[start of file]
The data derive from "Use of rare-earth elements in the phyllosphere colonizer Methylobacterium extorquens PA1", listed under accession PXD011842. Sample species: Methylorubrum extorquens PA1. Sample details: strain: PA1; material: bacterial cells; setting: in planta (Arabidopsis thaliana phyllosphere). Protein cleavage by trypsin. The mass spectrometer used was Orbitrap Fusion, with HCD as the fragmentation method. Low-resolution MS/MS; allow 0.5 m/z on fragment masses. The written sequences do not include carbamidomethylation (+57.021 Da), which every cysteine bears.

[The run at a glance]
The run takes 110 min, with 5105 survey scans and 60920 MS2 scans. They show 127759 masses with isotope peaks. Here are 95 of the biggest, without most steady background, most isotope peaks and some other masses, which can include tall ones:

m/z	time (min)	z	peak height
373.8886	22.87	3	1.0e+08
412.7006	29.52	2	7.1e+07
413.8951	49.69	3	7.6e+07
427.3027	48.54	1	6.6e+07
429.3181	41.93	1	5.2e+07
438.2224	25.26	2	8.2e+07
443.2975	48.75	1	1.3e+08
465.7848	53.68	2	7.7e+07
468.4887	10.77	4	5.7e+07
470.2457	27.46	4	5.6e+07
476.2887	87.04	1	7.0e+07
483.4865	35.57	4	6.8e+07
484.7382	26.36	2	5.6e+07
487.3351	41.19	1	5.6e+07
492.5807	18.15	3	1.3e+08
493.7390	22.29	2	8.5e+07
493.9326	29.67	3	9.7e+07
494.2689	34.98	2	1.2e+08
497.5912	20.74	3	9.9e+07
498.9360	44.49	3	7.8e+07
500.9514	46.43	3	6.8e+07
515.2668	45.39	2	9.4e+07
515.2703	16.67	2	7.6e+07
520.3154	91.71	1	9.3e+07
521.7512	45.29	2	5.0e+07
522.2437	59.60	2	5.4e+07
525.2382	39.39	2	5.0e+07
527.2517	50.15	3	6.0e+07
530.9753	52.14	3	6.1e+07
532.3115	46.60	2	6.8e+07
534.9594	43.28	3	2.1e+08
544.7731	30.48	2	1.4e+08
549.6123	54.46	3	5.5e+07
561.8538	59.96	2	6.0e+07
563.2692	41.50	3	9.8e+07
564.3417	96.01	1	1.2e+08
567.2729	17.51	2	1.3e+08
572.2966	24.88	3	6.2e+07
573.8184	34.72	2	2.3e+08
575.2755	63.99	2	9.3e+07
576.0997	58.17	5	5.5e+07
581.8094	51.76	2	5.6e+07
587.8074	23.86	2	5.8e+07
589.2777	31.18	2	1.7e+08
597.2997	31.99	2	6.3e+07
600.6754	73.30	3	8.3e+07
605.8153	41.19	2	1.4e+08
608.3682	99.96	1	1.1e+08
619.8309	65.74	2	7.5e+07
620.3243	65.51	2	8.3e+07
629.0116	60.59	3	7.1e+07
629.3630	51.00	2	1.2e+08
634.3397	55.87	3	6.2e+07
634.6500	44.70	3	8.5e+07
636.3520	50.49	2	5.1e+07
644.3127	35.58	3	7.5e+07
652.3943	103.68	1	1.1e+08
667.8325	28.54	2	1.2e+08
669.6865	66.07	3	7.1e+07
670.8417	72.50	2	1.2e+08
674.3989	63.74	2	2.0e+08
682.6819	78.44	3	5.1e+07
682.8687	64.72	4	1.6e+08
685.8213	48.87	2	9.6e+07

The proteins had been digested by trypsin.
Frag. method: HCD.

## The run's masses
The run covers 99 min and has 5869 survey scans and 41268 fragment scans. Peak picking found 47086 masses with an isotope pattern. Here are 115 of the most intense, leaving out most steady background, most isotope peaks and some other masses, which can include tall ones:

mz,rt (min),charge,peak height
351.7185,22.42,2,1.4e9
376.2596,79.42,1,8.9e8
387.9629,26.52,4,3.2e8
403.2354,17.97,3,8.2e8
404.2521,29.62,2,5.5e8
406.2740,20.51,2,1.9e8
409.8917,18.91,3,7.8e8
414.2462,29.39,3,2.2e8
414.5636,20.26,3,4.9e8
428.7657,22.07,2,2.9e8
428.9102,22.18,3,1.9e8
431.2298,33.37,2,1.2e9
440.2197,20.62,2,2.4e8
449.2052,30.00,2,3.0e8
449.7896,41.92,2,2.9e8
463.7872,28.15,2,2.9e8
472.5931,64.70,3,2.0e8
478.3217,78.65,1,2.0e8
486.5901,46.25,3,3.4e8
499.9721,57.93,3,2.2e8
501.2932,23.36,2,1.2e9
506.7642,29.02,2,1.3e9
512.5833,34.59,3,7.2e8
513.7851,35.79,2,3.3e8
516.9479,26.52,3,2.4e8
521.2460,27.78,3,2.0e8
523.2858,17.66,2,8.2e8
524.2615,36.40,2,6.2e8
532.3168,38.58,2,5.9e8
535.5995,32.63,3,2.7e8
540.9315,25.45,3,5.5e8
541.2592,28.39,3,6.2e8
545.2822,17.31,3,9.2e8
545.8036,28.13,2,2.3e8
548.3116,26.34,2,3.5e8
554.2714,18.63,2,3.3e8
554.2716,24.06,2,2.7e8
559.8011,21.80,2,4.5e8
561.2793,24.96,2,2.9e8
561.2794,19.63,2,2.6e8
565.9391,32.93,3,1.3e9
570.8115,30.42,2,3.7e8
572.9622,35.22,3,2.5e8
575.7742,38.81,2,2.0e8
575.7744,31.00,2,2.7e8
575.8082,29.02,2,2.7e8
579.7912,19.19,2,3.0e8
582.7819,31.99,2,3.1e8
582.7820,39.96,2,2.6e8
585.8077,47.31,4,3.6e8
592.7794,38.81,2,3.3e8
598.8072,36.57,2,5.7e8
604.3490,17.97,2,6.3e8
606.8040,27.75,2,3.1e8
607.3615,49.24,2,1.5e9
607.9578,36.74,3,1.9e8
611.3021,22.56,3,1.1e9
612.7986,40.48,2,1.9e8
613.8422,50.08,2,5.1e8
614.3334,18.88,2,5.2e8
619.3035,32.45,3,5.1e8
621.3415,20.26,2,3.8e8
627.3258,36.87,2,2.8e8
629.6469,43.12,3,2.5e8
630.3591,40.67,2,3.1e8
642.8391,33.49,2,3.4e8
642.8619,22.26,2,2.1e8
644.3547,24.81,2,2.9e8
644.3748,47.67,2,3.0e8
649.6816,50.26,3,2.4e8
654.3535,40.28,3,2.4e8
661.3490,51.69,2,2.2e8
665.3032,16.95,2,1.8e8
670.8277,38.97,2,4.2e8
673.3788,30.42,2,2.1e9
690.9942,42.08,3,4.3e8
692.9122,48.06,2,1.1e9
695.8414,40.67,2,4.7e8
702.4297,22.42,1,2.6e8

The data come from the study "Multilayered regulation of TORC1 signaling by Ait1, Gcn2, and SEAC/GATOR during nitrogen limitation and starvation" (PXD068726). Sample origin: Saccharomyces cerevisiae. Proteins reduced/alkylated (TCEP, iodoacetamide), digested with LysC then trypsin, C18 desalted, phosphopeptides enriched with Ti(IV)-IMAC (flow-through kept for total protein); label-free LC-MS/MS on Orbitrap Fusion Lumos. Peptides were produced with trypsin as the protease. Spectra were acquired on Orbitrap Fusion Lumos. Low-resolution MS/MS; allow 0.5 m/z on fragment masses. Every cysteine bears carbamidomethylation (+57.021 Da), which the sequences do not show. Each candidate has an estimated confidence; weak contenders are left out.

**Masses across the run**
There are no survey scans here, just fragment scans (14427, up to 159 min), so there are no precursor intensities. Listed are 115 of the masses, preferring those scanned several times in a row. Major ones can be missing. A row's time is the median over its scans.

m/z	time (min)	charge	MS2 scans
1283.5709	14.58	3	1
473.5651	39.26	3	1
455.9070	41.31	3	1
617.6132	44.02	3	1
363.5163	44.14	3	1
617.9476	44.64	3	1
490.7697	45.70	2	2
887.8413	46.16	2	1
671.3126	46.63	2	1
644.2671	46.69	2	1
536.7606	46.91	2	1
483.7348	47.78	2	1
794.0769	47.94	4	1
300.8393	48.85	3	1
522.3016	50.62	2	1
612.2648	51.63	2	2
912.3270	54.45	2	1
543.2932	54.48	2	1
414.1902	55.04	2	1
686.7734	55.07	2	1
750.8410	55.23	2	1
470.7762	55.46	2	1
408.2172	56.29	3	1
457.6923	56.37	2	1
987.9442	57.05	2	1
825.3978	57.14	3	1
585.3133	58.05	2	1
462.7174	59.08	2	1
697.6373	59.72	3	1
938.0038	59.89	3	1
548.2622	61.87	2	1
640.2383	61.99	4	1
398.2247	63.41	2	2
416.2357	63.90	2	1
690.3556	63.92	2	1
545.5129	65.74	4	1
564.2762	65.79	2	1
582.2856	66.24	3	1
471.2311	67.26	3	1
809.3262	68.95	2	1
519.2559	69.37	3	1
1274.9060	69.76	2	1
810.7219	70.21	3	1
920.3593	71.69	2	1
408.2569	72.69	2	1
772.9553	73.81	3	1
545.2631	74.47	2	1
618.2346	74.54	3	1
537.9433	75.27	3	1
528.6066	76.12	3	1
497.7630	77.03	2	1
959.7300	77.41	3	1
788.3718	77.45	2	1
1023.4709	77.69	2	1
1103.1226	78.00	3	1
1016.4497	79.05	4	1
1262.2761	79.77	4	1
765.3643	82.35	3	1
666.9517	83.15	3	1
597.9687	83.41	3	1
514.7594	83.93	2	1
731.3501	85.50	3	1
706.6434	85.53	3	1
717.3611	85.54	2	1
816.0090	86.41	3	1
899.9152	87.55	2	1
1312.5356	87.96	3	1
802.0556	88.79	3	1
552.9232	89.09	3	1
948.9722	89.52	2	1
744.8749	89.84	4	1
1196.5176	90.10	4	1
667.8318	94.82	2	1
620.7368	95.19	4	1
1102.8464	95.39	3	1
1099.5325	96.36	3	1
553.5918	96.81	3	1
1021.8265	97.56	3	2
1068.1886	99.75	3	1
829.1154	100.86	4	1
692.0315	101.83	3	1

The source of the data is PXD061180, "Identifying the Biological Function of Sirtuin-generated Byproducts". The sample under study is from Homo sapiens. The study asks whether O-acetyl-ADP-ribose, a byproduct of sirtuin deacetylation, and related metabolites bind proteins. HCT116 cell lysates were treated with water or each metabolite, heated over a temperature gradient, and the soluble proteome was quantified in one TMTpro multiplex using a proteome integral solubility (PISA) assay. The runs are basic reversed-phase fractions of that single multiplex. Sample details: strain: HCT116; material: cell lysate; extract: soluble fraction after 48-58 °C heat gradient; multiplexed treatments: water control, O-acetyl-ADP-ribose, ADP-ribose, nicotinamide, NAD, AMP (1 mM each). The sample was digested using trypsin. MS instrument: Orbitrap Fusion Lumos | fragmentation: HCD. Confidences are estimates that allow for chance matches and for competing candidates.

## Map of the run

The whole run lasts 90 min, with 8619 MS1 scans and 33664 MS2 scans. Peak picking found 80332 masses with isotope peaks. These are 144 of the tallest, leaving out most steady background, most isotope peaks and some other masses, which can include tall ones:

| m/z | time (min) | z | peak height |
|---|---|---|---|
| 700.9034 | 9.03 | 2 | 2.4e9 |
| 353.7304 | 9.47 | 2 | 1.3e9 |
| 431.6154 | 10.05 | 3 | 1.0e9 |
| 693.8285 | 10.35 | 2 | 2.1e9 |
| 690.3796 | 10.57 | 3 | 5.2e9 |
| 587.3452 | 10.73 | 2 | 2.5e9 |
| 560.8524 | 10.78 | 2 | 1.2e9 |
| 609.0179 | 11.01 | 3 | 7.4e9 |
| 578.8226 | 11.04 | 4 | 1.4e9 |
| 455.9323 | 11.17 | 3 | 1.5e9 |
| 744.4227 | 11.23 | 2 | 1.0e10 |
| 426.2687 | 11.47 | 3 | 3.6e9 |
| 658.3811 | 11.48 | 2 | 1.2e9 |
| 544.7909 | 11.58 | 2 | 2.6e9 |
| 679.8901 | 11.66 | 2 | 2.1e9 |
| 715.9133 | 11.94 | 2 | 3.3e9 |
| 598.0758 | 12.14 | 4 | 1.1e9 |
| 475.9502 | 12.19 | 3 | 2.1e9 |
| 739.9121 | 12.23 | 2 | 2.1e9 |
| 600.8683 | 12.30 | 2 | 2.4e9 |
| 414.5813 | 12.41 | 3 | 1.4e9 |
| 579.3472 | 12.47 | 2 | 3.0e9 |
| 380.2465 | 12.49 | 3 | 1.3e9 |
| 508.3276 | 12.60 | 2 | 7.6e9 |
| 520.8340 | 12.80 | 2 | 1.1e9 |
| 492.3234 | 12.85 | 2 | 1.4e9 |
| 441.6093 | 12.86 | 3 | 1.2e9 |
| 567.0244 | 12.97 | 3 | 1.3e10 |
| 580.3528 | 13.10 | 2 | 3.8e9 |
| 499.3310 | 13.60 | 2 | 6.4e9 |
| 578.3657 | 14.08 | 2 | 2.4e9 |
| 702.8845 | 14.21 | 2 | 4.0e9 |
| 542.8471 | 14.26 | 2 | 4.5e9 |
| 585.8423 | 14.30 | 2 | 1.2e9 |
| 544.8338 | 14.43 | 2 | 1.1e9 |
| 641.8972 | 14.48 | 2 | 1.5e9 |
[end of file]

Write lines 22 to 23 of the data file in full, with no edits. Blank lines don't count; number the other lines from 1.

494.2689	34.98	2	1.2e+08
497.5912	20.74	3	9.9e+07